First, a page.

STAX Records Pop Music Expansion-1974
It was an exciting period for the label with creative energy and can-do attitudes being dispersed from the halls of the soul music giant. These developments were a long time aspiration of Jim Stewart. Having seen the phenomenal growth of what a southern rock label like Capricorn Records had accomplished, Stewart's objective was to cash-in on the album market. With singles (45 RPM's) on the decline, he wanted to parallel what Otis Redding's former manager, Phil Walden, had accomplished with Capricorn. As these goals were being met, Stewart then recruited Phillip Rauls to the label for his expertise in Pop Music. This opportunity was perfect for Phillip as he was being reunited with former associates Stewart, Larry Raspberry and Don Nix. "People frequently asked me why I would leave a cushy job with Atlantic Records living in beautiful Miami and move to Memphis for a start-up position" said Phillip. "That's when I would respond by saying...There weren't any good Bar-B-Q restaurants in Miami."
STAX's executive offices were moved from the McLemore Ave. studio and relocated into the newly acquired administrative facilities that previously housed a large church congregation. How could the label's expansion program go wrong by moving upon blessed grounds?
There were a lot of moving parts banking on the key signing of Larry Raspberry and The Highsteppers. The band was the hottest new act and packing'em in like sardines at the local nightclubs. This activity earned key media respect which would transend into airplay. Raspberry, aka "The Razz," was a veteran entertainer who had previously experienced chart success as the leader of The Gentrys. Plus, he'd shared a label stint with Phillip at Atlantic as a recording artist both with the rock group Alamo and also as a solo act. Pictured above are several Highsteppers members featuring Raspberry on guitar, Carol Ferante, the former Miss Tennessee in center, and bassist Rocky Bretta.Phillip Rauls, Larry Raspberry and producer Don Nix pose for a STAX press shot at the heralded nightclub Lafayette's Music Room located in Overton Square in Memphis. Indivdually and collectively, this talented trio would serve as a integral part of the Memphis Music landscape spanning over three decades.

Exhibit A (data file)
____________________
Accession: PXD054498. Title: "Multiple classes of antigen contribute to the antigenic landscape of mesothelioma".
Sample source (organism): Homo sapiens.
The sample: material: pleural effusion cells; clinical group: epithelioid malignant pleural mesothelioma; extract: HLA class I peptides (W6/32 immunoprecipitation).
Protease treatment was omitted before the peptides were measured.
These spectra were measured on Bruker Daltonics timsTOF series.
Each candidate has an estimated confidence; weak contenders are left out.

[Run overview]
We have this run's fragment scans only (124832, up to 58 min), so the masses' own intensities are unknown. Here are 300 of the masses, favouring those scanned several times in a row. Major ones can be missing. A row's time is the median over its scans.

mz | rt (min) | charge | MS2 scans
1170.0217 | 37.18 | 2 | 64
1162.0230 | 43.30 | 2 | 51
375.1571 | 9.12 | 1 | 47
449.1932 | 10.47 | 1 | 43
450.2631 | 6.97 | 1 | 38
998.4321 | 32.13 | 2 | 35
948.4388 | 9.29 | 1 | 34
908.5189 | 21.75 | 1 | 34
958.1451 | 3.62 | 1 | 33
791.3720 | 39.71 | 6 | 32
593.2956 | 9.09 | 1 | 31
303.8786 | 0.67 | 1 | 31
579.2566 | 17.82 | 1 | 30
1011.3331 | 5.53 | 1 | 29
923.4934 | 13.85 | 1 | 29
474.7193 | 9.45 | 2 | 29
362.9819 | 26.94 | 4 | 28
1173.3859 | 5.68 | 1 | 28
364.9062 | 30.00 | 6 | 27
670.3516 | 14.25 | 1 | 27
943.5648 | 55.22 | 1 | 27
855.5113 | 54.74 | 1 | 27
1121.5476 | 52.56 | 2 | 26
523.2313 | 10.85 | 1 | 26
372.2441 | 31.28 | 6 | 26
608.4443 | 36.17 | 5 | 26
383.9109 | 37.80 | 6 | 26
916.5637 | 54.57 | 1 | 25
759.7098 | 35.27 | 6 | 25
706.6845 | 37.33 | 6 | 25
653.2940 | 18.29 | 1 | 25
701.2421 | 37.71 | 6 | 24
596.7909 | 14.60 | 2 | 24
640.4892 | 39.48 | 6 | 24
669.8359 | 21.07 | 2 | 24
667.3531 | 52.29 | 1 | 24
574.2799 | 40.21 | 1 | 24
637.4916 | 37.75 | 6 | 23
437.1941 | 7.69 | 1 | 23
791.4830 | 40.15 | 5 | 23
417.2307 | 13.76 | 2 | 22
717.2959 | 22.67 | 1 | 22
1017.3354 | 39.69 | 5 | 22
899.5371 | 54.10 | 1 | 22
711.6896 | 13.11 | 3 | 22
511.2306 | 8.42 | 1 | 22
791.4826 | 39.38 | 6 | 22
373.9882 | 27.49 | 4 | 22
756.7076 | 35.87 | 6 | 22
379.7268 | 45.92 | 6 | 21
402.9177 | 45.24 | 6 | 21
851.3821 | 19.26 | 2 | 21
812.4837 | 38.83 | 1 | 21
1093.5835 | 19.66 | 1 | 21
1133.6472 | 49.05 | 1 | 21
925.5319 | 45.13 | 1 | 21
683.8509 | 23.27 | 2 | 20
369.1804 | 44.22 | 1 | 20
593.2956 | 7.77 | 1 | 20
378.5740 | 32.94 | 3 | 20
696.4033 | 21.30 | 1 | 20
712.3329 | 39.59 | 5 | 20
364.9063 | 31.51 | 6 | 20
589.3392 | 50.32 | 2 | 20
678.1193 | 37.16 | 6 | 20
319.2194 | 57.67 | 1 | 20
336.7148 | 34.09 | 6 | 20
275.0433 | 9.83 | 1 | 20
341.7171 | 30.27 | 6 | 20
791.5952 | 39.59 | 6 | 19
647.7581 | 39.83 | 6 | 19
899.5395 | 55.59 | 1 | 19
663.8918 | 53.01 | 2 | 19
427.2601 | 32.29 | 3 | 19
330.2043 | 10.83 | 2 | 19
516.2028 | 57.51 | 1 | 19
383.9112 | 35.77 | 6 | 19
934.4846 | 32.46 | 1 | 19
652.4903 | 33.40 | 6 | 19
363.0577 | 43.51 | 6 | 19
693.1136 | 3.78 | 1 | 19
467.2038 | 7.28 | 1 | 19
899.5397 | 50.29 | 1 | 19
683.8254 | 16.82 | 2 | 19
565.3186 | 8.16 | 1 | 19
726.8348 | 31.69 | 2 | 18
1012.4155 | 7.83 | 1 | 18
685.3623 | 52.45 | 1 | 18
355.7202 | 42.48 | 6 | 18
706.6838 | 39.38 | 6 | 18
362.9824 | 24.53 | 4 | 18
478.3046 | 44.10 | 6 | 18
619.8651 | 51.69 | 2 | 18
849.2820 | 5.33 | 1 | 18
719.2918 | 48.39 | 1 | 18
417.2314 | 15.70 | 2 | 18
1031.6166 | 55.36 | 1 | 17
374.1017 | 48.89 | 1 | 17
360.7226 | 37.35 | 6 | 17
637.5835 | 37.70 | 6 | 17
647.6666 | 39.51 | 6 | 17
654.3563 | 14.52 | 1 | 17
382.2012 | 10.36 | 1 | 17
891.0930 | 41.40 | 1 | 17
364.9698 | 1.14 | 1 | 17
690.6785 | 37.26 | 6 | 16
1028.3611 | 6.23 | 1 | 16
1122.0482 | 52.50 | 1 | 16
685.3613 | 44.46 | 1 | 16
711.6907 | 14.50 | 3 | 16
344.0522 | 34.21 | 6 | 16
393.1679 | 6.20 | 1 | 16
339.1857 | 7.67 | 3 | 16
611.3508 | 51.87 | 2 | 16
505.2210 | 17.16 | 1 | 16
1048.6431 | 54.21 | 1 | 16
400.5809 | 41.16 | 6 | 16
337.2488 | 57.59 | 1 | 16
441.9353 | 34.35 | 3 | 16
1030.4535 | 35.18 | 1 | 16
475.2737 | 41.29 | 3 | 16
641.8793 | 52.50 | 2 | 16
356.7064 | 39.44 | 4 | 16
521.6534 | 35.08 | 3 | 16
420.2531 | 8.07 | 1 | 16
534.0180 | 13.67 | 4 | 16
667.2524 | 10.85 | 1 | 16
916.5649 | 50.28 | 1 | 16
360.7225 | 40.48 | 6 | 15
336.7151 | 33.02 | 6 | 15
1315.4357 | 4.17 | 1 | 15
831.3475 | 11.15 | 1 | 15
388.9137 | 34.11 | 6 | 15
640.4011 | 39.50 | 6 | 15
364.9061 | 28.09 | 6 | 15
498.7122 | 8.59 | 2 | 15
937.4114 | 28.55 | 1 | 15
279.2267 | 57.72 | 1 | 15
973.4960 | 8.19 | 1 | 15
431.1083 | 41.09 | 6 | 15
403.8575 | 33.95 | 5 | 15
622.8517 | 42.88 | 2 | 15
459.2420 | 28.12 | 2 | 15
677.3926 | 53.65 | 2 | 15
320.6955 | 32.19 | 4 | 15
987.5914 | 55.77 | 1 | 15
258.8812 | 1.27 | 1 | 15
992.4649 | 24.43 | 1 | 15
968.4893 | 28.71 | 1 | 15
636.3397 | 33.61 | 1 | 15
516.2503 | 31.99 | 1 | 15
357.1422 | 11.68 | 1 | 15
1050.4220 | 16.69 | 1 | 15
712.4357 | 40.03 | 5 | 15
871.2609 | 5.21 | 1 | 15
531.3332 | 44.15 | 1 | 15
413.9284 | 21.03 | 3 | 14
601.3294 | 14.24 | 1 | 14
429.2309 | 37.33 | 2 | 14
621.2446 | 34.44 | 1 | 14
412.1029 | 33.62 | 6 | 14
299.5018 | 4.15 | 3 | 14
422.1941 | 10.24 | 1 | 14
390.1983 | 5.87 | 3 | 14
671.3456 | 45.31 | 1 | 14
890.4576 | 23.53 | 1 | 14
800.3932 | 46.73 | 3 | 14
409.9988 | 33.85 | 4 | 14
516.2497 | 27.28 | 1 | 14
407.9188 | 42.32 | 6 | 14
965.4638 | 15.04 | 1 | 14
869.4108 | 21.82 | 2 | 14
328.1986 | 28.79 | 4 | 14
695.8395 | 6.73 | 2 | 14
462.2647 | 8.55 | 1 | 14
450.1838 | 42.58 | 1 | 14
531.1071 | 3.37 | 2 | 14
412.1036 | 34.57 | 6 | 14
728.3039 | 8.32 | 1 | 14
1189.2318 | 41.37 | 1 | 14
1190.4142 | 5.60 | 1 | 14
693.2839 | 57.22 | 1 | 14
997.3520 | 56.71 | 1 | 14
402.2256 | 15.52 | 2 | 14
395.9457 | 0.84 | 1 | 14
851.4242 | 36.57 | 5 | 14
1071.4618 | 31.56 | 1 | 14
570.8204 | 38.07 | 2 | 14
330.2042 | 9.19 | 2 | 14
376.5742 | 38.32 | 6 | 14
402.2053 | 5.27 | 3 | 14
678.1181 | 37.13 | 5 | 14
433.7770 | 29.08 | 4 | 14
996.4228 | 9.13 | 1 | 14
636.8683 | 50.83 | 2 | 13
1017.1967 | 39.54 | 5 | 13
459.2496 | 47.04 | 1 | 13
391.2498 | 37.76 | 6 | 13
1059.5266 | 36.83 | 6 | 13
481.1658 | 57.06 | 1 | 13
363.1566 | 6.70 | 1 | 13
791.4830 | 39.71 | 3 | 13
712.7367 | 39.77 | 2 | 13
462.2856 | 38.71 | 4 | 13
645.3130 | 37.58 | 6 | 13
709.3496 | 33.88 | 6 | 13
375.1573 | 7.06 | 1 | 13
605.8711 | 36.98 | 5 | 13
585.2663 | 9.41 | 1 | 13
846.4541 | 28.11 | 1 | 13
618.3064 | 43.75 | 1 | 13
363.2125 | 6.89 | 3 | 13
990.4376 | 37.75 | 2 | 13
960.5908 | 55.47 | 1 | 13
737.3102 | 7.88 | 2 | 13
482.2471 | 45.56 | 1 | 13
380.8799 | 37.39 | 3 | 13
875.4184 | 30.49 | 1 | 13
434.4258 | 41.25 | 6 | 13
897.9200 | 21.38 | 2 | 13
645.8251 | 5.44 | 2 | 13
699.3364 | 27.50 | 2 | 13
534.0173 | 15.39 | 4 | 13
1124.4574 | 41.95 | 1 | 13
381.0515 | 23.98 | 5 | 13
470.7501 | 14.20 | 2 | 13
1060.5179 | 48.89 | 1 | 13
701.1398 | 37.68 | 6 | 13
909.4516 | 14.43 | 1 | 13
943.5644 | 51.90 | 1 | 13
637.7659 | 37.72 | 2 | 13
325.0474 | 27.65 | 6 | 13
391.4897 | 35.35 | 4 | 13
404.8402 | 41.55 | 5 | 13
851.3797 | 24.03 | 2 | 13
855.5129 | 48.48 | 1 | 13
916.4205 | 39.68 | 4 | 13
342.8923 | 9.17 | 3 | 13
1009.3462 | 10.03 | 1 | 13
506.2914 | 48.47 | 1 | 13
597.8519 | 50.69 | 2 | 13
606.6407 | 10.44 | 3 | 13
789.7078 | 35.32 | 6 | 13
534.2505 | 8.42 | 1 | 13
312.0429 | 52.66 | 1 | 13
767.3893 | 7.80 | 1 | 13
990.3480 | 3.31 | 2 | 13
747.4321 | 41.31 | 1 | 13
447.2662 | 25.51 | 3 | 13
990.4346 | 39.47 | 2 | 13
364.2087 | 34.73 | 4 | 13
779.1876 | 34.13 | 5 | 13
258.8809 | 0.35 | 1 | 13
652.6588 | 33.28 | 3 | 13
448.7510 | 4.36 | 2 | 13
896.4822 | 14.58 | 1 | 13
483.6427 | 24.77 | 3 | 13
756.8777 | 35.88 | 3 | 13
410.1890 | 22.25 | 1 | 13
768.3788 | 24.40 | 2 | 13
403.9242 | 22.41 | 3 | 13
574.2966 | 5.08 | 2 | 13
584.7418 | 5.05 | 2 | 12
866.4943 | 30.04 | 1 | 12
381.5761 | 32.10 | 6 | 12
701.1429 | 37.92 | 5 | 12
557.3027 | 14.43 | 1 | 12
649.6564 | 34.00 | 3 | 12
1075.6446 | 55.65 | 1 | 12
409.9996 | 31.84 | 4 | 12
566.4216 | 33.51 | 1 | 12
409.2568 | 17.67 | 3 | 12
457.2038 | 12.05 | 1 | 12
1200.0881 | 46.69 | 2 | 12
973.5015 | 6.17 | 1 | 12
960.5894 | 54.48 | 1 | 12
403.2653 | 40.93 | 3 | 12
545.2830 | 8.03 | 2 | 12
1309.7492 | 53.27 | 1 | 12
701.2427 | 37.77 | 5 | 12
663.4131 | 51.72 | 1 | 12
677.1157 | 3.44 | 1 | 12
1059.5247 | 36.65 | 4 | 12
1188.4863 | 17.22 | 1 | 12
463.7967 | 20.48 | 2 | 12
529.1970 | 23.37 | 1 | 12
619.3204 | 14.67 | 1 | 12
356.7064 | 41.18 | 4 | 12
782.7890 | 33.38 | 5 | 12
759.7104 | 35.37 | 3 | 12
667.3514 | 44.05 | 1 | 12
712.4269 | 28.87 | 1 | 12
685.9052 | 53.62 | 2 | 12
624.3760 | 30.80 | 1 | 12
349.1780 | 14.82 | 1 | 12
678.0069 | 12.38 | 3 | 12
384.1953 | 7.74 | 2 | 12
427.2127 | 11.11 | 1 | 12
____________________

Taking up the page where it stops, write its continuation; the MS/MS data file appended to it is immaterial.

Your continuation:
"Highsteppin' and Fancy Dancin" was the title of this pivotal release for the label. Nationwide the album received substantial airplay featuring songs such as; "Jive Asp, Fool in Sheep Clothing, Dixie Diner," and the single from the album, "Rock & Roll Warning."